Industry Voices—Pharmaceutical supply chain adjustments to outlast COVID-19

During the coronavirus pandemic, many of us adjusted to the new “normal.”  At PCI Pharma Services, we were already in the process of a digital transformation, and the COVID-19 crisis served as an opportunity to accelerate what we had started.  

We are looking at the new ways of doing business—digitally and otherwise—and asking ourselves, what changes should we keep for the long term? How can we continue to provide outstanding service to our clients, based on what we have learned?

Shortening the distance

The supply chain over the last 10 years has become more global. During the pandemic, we needed to bring more of this work back to North America to simplify transportation and logistics requirements. Shortening the distance in the supply chain expedites deliveries and lessens room for complicating factors, like customs clearance. We expect more of our clients to shift to localize. 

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Preparing the supply

Forecasting and locking down materials might have to change from a three-month supply back to a six-month supply to ensure there is never a shortage. In the past, companies have tried to keep inventory trim to save on storage costs and free up their cash, but the pandemic has shown us that product on shelves ready to sell may be better than unused cash sitting in the bank. We don’t know what the fall will bring in terms of a resurgence of COVID-19 cases. 

Living in a virtual world

As we adjusted to working remotely and social distancing, we looked for efficient ways to operate virtually. For the first time, we started doing virtual site audits. They went so smoothly, we want to use this as a future model. Face-to-face meetings turned virtual, and we were pleasantly surprised at how effective this was for our business. It’s making us more open-minded about how we source talent—for certain roles, it means we aren’t limited to the locations where we have operations, but we can hire people regardless of geography and simply focus on hiring the best people.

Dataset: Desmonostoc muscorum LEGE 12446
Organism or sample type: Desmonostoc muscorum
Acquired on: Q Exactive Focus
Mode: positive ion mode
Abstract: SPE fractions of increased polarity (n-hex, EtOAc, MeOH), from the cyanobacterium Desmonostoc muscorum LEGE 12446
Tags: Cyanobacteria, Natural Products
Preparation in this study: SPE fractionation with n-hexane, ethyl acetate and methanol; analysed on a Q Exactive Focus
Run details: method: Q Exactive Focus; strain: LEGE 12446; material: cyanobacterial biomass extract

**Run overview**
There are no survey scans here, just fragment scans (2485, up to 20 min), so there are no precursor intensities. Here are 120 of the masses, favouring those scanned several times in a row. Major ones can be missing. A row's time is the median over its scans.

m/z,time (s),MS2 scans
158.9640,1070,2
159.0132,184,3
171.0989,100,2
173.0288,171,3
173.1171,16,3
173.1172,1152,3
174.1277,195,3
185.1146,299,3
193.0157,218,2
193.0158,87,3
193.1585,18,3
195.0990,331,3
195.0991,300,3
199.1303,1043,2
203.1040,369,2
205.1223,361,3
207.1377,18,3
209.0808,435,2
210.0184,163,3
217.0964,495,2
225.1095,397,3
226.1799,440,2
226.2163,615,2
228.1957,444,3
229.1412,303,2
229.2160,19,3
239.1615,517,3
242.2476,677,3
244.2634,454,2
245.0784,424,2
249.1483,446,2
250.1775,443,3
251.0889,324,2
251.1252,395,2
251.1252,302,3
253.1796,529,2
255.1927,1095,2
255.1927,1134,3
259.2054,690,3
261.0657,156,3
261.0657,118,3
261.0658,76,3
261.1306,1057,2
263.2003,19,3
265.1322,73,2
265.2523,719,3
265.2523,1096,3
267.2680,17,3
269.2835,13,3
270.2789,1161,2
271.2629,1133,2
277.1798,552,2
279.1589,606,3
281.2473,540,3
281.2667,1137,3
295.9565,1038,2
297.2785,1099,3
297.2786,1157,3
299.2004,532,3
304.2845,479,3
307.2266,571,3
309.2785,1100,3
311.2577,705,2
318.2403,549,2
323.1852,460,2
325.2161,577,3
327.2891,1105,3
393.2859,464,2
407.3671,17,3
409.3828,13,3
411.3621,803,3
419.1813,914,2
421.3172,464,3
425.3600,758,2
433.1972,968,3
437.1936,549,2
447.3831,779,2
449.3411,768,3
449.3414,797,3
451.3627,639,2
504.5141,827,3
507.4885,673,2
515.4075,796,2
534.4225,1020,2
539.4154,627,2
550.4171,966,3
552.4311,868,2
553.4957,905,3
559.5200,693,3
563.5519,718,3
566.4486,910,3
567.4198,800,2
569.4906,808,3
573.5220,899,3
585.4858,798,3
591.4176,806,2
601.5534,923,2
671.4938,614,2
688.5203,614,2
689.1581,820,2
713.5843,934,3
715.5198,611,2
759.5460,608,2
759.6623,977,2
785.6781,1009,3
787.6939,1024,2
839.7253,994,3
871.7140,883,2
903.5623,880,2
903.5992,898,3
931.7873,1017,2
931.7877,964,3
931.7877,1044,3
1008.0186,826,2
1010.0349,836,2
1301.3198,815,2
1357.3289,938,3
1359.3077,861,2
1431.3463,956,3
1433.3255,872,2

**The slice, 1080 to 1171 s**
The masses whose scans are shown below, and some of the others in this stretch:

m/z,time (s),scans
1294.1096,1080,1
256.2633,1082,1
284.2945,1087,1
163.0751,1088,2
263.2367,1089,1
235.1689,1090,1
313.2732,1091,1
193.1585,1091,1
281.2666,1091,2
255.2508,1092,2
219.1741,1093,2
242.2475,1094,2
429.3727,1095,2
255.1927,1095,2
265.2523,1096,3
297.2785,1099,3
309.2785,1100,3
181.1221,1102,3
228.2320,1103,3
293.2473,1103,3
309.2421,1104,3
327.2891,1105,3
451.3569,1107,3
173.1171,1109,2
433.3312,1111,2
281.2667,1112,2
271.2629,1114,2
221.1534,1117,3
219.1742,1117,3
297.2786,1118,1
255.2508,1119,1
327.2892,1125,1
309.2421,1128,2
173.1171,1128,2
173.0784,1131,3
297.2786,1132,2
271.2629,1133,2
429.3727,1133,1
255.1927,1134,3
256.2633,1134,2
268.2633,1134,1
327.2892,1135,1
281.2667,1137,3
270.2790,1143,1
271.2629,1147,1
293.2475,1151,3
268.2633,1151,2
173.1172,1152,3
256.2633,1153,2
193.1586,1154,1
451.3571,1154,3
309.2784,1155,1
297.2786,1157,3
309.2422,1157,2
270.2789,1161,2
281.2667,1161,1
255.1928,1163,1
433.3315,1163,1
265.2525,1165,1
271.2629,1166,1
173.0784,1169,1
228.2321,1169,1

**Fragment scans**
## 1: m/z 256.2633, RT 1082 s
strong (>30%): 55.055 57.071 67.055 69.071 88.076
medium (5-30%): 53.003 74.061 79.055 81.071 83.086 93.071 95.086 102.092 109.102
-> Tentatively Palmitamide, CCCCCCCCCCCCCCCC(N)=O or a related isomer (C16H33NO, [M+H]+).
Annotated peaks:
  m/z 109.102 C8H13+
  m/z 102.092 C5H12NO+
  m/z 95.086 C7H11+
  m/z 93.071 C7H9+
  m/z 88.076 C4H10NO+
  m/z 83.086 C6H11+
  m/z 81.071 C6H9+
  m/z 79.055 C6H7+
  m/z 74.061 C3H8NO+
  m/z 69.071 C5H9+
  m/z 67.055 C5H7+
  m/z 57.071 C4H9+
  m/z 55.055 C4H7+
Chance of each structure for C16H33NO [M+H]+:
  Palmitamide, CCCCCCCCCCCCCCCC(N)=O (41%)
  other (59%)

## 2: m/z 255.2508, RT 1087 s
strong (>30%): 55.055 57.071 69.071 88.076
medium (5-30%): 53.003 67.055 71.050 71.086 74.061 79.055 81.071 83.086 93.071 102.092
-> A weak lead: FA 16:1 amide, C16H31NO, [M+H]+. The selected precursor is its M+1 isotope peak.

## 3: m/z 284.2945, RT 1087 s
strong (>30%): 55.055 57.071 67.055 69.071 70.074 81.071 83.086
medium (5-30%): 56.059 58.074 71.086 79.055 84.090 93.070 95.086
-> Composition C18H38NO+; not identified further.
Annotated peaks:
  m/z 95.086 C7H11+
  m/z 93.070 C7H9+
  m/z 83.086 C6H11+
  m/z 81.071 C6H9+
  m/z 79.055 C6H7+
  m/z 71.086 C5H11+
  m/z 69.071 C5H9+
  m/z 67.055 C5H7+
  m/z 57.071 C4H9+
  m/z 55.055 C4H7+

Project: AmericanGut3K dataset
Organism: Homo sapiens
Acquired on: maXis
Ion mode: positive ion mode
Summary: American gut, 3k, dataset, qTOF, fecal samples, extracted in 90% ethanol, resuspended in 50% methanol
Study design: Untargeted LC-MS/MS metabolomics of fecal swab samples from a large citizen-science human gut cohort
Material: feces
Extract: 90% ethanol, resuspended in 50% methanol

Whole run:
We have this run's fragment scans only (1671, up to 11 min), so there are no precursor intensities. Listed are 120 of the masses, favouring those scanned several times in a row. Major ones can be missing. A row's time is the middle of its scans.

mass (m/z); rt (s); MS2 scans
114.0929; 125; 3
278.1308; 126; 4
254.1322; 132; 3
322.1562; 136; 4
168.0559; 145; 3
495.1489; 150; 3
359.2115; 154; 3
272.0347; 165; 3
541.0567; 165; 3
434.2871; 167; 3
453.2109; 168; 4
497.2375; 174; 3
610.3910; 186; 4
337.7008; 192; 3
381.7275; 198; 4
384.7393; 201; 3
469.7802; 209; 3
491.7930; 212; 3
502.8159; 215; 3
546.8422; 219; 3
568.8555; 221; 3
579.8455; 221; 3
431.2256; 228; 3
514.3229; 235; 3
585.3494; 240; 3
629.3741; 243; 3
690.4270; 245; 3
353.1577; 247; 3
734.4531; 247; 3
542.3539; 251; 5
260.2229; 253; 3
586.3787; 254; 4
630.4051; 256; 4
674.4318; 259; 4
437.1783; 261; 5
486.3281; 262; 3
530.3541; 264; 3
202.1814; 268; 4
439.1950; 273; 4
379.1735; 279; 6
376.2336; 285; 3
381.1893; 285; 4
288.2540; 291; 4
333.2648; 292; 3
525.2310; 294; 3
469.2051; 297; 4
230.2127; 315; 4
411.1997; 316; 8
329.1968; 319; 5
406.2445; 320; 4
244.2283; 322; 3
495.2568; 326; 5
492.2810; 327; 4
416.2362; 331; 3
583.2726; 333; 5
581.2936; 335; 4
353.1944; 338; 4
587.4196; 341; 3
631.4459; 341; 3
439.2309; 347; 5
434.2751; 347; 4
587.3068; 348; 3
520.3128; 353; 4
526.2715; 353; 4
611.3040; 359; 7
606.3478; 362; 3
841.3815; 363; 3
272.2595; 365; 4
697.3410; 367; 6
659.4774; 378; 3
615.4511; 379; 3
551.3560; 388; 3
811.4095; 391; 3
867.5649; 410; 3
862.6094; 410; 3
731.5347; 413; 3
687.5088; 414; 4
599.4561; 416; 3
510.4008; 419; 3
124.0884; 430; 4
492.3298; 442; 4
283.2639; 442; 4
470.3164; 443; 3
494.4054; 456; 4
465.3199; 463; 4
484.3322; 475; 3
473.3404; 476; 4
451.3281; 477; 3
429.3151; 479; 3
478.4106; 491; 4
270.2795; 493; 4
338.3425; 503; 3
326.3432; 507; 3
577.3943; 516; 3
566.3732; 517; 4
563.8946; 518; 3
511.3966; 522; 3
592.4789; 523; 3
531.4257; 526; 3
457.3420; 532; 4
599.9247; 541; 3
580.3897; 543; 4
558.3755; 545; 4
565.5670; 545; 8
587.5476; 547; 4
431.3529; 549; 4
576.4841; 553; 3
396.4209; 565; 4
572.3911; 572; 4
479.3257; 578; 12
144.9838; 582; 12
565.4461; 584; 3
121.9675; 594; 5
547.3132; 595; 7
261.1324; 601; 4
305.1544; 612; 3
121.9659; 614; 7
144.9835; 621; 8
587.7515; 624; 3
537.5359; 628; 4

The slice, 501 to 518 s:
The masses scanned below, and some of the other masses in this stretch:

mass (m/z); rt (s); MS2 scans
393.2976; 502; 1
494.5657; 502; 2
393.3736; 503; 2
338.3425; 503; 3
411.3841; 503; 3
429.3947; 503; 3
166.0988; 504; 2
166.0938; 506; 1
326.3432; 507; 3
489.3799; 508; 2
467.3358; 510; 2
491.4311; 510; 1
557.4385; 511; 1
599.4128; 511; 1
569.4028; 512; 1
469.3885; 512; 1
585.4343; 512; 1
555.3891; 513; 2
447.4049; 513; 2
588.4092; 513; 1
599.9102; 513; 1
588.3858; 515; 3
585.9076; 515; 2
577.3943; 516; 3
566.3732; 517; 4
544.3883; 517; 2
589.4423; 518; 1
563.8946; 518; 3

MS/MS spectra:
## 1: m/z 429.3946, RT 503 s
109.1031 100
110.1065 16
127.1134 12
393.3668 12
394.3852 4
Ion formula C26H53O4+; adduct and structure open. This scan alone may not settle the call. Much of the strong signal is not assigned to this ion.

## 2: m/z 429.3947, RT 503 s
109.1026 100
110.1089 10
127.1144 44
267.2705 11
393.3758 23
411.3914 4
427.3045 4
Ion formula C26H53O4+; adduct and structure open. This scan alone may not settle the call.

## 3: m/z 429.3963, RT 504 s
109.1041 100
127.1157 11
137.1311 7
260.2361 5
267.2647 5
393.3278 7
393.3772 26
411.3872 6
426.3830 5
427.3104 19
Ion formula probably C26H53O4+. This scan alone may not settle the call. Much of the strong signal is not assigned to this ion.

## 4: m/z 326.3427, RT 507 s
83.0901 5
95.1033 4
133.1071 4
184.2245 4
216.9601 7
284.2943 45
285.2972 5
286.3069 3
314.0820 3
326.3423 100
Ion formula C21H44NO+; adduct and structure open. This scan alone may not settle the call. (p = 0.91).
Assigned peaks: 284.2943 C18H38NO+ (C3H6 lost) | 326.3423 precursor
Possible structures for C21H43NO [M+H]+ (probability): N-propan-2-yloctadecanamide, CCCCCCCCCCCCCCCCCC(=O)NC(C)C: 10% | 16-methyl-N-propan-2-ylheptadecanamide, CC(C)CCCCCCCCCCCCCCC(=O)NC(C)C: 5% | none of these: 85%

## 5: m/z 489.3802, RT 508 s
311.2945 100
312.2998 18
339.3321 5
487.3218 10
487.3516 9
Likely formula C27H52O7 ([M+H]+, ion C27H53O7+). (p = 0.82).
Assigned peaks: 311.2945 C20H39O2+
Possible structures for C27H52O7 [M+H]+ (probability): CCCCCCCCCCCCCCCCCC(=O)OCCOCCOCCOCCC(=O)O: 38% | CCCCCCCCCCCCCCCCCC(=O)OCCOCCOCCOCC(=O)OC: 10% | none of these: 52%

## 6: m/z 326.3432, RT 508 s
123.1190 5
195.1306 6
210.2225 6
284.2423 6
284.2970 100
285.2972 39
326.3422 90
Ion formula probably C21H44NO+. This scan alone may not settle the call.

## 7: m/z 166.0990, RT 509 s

We also fast-tracked our plans to develop direct-to-patient clinical trial capabilities. In a pandemic, you must be clever to see how you can do a study without bringing people together at a trial site. This model certainly provides flexibility and could also be more financially viable for our clients.

RELATED: Hospitals employ lessons learned in load balancing, supply chain as COVID-19 cases surge

Embracing new technology

Interfacing with our clients is changing. There are manual operations we use with clients that we are streamlining via digitization. We are seeing e-signatures, virtual meetings, or new platforms and tools becoming a part of the new norm; we are asking our teams and clients to embrace the new technology we put in place. 

Being bold

As we come out on the other side of this pandemic, we must learn to retire old paradigms, both systems and policies, that are simply no longer valid. We have proven we can adapt to new ways of working and remain reliable and professional. So, let’s take more chances. This is how innovation happens.

In summary, while the pandemic has had a massive impact on human health, it renewed our sense of purpose and presented an opportunity to leverage changes already underway so we can better serve patients. More broadly, I believe it helped improve the supply chain industry for the better. This is the silver lining.

Brad Payne is the chief operating officer of PCI Pharma Services, a leading pharmaceutical and biopharmaceutical global outsourcing solutions provider.